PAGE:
EDRs generally contain the following components:
- Hooking Engine
- Log/Alert Generation
- Network Comms
Quick Primer: Kernel Callbacks
EDRs also utilize kernel callbacks as exposed by the windows NT kernel, including:
These callbacks may be used by kernel drivers such that when an event happens (process creation, registry modifications, handle creations, etc) the kernel driver is notified (pre or post op) and may interfere with the operation or result.
A common usage of this is for EDRs to be notified of process creations and inject their own userland DLLs (usually to hook NTDLL) in the newly created processes before they execute.
Additionally EDRs may intercept handle creation events and block those that occur on their protected processes (for example, in self-protection mode they may prevent other processes from obtaining handles to their processes).
Quick Primer: Disassembling Callbacks
Callbacks can be enumerated and disassembled on Windows via Kernel Debugging (or in-kernel disassembling e.g. by compiling a kernel driver with disassembly functionality such as via Capstone).
If using KD/Windbg, we can leverage public symbols to first disassemble the function
PsSetCreateProcessNotifyRoutine with the command
We then follow any initial JMP (depending on the version of ntoskrnl.exe) to the main implementation of the function (e.g.
Continue disassembling the function and look for a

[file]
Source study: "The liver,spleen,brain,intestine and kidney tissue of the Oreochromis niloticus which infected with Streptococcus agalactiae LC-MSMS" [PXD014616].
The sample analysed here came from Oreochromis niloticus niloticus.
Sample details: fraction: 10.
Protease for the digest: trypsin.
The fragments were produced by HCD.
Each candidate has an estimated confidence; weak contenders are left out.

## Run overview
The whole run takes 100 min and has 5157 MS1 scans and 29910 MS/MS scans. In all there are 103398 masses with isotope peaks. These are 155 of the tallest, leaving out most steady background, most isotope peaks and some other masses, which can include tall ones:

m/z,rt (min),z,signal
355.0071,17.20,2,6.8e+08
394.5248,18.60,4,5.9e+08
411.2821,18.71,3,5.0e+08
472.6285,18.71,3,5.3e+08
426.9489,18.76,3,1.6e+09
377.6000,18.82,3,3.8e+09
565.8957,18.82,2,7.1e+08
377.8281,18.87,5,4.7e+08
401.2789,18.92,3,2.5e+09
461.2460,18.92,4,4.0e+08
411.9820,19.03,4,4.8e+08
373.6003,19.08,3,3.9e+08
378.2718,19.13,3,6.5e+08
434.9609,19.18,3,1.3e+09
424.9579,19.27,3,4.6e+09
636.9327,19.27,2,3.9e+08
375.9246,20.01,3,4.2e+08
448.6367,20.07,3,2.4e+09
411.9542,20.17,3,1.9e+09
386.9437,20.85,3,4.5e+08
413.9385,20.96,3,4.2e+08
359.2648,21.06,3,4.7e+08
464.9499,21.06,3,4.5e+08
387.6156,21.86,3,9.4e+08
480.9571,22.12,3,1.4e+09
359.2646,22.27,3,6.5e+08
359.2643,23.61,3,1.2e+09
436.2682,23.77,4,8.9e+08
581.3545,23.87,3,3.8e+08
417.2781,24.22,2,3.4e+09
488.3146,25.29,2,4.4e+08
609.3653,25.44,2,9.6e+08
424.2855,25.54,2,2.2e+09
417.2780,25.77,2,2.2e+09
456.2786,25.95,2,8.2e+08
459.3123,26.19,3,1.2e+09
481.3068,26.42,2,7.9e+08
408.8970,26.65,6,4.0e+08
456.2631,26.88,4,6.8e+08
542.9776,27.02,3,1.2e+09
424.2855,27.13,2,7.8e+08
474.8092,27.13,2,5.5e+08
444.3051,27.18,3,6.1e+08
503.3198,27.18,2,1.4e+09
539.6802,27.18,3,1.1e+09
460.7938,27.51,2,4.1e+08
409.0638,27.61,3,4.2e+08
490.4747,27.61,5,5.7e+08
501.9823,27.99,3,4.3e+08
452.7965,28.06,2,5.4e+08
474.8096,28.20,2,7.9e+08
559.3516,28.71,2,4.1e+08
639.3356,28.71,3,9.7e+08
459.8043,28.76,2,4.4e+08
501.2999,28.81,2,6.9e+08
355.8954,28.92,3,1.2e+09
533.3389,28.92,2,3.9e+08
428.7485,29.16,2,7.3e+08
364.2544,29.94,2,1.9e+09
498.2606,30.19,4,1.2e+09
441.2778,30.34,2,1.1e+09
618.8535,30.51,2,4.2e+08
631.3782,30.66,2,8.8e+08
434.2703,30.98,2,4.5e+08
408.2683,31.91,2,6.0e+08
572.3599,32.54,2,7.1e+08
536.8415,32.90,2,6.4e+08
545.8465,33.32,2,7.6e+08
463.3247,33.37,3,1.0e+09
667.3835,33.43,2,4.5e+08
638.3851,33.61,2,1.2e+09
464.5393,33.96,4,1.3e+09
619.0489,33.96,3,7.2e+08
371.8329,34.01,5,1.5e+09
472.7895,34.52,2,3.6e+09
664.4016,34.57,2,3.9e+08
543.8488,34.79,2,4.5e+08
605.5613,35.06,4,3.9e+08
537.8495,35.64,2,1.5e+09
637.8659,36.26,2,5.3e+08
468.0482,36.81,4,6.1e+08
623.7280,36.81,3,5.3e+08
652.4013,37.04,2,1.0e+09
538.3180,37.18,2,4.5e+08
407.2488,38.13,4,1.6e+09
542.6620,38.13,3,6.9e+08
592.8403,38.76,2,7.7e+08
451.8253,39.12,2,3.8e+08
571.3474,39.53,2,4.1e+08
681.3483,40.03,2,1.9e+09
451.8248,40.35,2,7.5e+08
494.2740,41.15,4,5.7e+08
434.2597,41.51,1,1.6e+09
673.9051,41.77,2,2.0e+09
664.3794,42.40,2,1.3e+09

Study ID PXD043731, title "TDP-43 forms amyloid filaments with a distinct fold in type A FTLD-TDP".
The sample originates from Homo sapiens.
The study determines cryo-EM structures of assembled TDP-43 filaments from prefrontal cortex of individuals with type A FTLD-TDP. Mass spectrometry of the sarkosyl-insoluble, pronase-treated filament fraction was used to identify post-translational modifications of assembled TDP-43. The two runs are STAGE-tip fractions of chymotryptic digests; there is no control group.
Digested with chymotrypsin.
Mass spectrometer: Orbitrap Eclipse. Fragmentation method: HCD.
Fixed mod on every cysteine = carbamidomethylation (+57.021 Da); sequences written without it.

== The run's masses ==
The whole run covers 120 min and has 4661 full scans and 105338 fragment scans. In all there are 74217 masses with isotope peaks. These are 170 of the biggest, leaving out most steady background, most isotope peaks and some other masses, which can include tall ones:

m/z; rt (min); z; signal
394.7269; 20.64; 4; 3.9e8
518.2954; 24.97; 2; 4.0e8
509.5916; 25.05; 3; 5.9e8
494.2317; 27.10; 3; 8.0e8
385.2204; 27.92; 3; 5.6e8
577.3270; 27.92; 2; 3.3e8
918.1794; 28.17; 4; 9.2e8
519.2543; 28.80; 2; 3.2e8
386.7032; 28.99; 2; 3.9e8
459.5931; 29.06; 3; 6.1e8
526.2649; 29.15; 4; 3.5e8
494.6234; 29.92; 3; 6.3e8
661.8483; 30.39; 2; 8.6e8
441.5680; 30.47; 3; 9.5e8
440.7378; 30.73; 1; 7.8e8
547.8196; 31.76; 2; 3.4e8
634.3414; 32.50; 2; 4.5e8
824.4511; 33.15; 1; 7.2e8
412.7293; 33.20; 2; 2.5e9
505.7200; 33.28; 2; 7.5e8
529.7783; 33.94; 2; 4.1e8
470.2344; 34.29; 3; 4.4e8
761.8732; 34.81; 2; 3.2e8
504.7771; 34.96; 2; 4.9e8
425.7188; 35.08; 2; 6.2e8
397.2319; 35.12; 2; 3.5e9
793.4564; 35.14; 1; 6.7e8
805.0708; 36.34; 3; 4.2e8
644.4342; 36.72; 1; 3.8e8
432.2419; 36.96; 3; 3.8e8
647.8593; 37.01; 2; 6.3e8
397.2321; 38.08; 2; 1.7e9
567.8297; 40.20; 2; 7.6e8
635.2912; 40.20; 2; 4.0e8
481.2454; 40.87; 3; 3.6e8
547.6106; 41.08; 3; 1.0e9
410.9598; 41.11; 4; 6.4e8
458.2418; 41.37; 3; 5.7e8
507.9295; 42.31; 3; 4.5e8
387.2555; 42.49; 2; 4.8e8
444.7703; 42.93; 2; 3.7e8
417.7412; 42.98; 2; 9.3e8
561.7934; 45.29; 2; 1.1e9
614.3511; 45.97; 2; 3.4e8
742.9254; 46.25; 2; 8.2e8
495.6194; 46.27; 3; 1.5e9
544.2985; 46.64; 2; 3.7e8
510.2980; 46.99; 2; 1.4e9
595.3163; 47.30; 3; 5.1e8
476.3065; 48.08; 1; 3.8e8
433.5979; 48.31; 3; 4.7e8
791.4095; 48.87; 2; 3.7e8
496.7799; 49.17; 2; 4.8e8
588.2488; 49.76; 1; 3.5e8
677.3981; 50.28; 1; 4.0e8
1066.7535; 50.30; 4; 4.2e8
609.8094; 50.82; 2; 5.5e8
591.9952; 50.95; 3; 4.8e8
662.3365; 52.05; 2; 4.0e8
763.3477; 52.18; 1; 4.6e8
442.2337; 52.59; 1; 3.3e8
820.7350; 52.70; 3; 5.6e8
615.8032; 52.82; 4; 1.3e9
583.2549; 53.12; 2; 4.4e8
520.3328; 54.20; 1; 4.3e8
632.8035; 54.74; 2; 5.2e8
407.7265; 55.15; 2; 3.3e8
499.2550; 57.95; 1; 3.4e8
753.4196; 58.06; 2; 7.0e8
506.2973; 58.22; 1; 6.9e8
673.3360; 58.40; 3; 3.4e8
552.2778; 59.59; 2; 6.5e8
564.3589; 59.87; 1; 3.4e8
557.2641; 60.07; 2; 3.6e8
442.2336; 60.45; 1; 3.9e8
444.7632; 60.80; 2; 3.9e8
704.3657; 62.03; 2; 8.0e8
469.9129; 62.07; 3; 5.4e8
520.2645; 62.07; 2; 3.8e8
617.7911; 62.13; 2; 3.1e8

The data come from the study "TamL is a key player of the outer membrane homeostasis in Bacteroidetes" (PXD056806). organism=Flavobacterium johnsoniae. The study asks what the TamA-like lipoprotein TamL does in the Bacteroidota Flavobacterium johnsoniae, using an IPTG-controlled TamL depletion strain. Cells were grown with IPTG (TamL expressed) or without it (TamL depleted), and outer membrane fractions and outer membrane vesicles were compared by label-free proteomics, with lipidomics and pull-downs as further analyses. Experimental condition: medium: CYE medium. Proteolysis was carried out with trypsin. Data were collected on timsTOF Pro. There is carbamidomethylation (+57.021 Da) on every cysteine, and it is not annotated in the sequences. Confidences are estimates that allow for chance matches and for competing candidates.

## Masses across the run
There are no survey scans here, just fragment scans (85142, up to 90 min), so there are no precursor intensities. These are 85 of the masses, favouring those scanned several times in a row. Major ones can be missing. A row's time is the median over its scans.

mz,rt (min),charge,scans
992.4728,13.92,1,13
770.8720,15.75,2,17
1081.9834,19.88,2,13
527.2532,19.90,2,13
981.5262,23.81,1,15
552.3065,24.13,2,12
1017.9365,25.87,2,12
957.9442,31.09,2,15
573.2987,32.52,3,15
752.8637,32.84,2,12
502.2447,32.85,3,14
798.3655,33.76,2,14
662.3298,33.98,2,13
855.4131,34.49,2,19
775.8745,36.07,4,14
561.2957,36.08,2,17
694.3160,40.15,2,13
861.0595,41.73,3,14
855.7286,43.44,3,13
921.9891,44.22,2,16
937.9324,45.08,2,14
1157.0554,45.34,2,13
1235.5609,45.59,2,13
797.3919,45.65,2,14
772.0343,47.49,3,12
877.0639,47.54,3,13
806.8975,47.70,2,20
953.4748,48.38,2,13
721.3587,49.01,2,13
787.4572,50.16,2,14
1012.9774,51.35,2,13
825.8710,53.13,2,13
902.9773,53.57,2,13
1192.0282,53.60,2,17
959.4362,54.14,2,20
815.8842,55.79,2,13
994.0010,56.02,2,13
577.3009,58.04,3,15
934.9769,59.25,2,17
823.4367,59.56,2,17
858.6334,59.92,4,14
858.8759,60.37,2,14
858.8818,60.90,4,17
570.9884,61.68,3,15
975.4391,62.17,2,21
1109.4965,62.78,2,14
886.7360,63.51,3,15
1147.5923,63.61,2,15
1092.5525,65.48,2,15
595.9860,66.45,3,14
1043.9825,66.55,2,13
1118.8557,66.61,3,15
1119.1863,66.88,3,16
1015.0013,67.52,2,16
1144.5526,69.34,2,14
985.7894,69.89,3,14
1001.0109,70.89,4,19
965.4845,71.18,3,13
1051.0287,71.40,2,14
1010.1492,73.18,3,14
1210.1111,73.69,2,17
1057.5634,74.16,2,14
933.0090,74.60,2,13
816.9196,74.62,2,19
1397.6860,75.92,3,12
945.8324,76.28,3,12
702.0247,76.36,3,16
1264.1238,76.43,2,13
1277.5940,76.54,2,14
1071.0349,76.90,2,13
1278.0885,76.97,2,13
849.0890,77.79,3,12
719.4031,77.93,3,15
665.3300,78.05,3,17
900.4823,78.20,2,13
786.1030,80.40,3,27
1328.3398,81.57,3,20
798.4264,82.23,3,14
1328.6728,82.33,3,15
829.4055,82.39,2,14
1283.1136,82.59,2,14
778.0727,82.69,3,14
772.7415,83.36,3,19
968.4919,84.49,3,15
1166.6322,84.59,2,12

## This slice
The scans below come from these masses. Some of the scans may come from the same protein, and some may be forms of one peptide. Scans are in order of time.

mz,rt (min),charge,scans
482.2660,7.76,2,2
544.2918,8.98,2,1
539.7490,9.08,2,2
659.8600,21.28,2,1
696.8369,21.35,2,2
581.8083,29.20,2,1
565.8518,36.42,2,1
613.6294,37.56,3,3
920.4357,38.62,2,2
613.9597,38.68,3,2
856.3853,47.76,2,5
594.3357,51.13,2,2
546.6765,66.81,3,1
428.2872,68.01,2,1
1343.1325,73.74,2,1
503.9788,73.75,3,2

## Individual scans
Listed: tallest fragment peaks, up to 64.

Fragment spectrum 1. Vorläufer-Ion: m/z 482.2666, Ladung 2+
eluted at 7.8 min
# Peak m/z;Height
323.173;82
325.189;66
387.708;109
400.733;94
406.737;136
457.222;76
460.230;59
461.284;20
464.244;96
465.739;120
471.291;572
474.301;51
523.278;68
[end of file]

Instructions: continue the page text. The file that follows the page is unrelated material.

LEA instruction on the callback array symbol. Callbacks are stored in arrays of an undocumented
EX_CALLBACK structure from which we can discover the function pointer that points to the actual callback function registered for a particular driver.
As shown above, the callback array used in the
LEA instruction on the last line (loaded into
R13) also has the symbol
Next, we dump the contents of the callback array:
Here the command
dq nt!PspCreateProcessNotifyRoutine was used to dump the contents of the callback array symbol as quadwords.
We can resolve the callback function registered for each of these callback entries by changing the last byte of an entry from
8, this will contain a pointer to the function registered to the callback:
Above, we chose the first entry
ffff998ae70d3b8f, then we change the last byte such that the value becomes
ffff998ae70d3b88 then we disassembled it as instructions using the command
u poi(ffff998ae70d3b88) discovering that this function is the callback function with the symbol
Hooking techniques are commonly used by EDRs to intercept userland functions for API monitoring or blocking. The following demonstrates a common use for hooking where an EDR registers for process callback notifications and injects a DLL into each newly created process, this DLL then hooks ntdll.dll functions to block/alert/monitor malicious behaviour (e.g. blocking calls to
NtReadVirtualMemory where the target process handle represents the
EDRs may also leverage sandbox, emulation or virtualization to run a binary in isolation and log API usage.
The following list represents common weaknesses identified in multiple EDR solutions
Scanning and emulation of a binary may be used to detect malicious behaviour, however many EDRs (and Ads) have file size limitations on the file to analyse.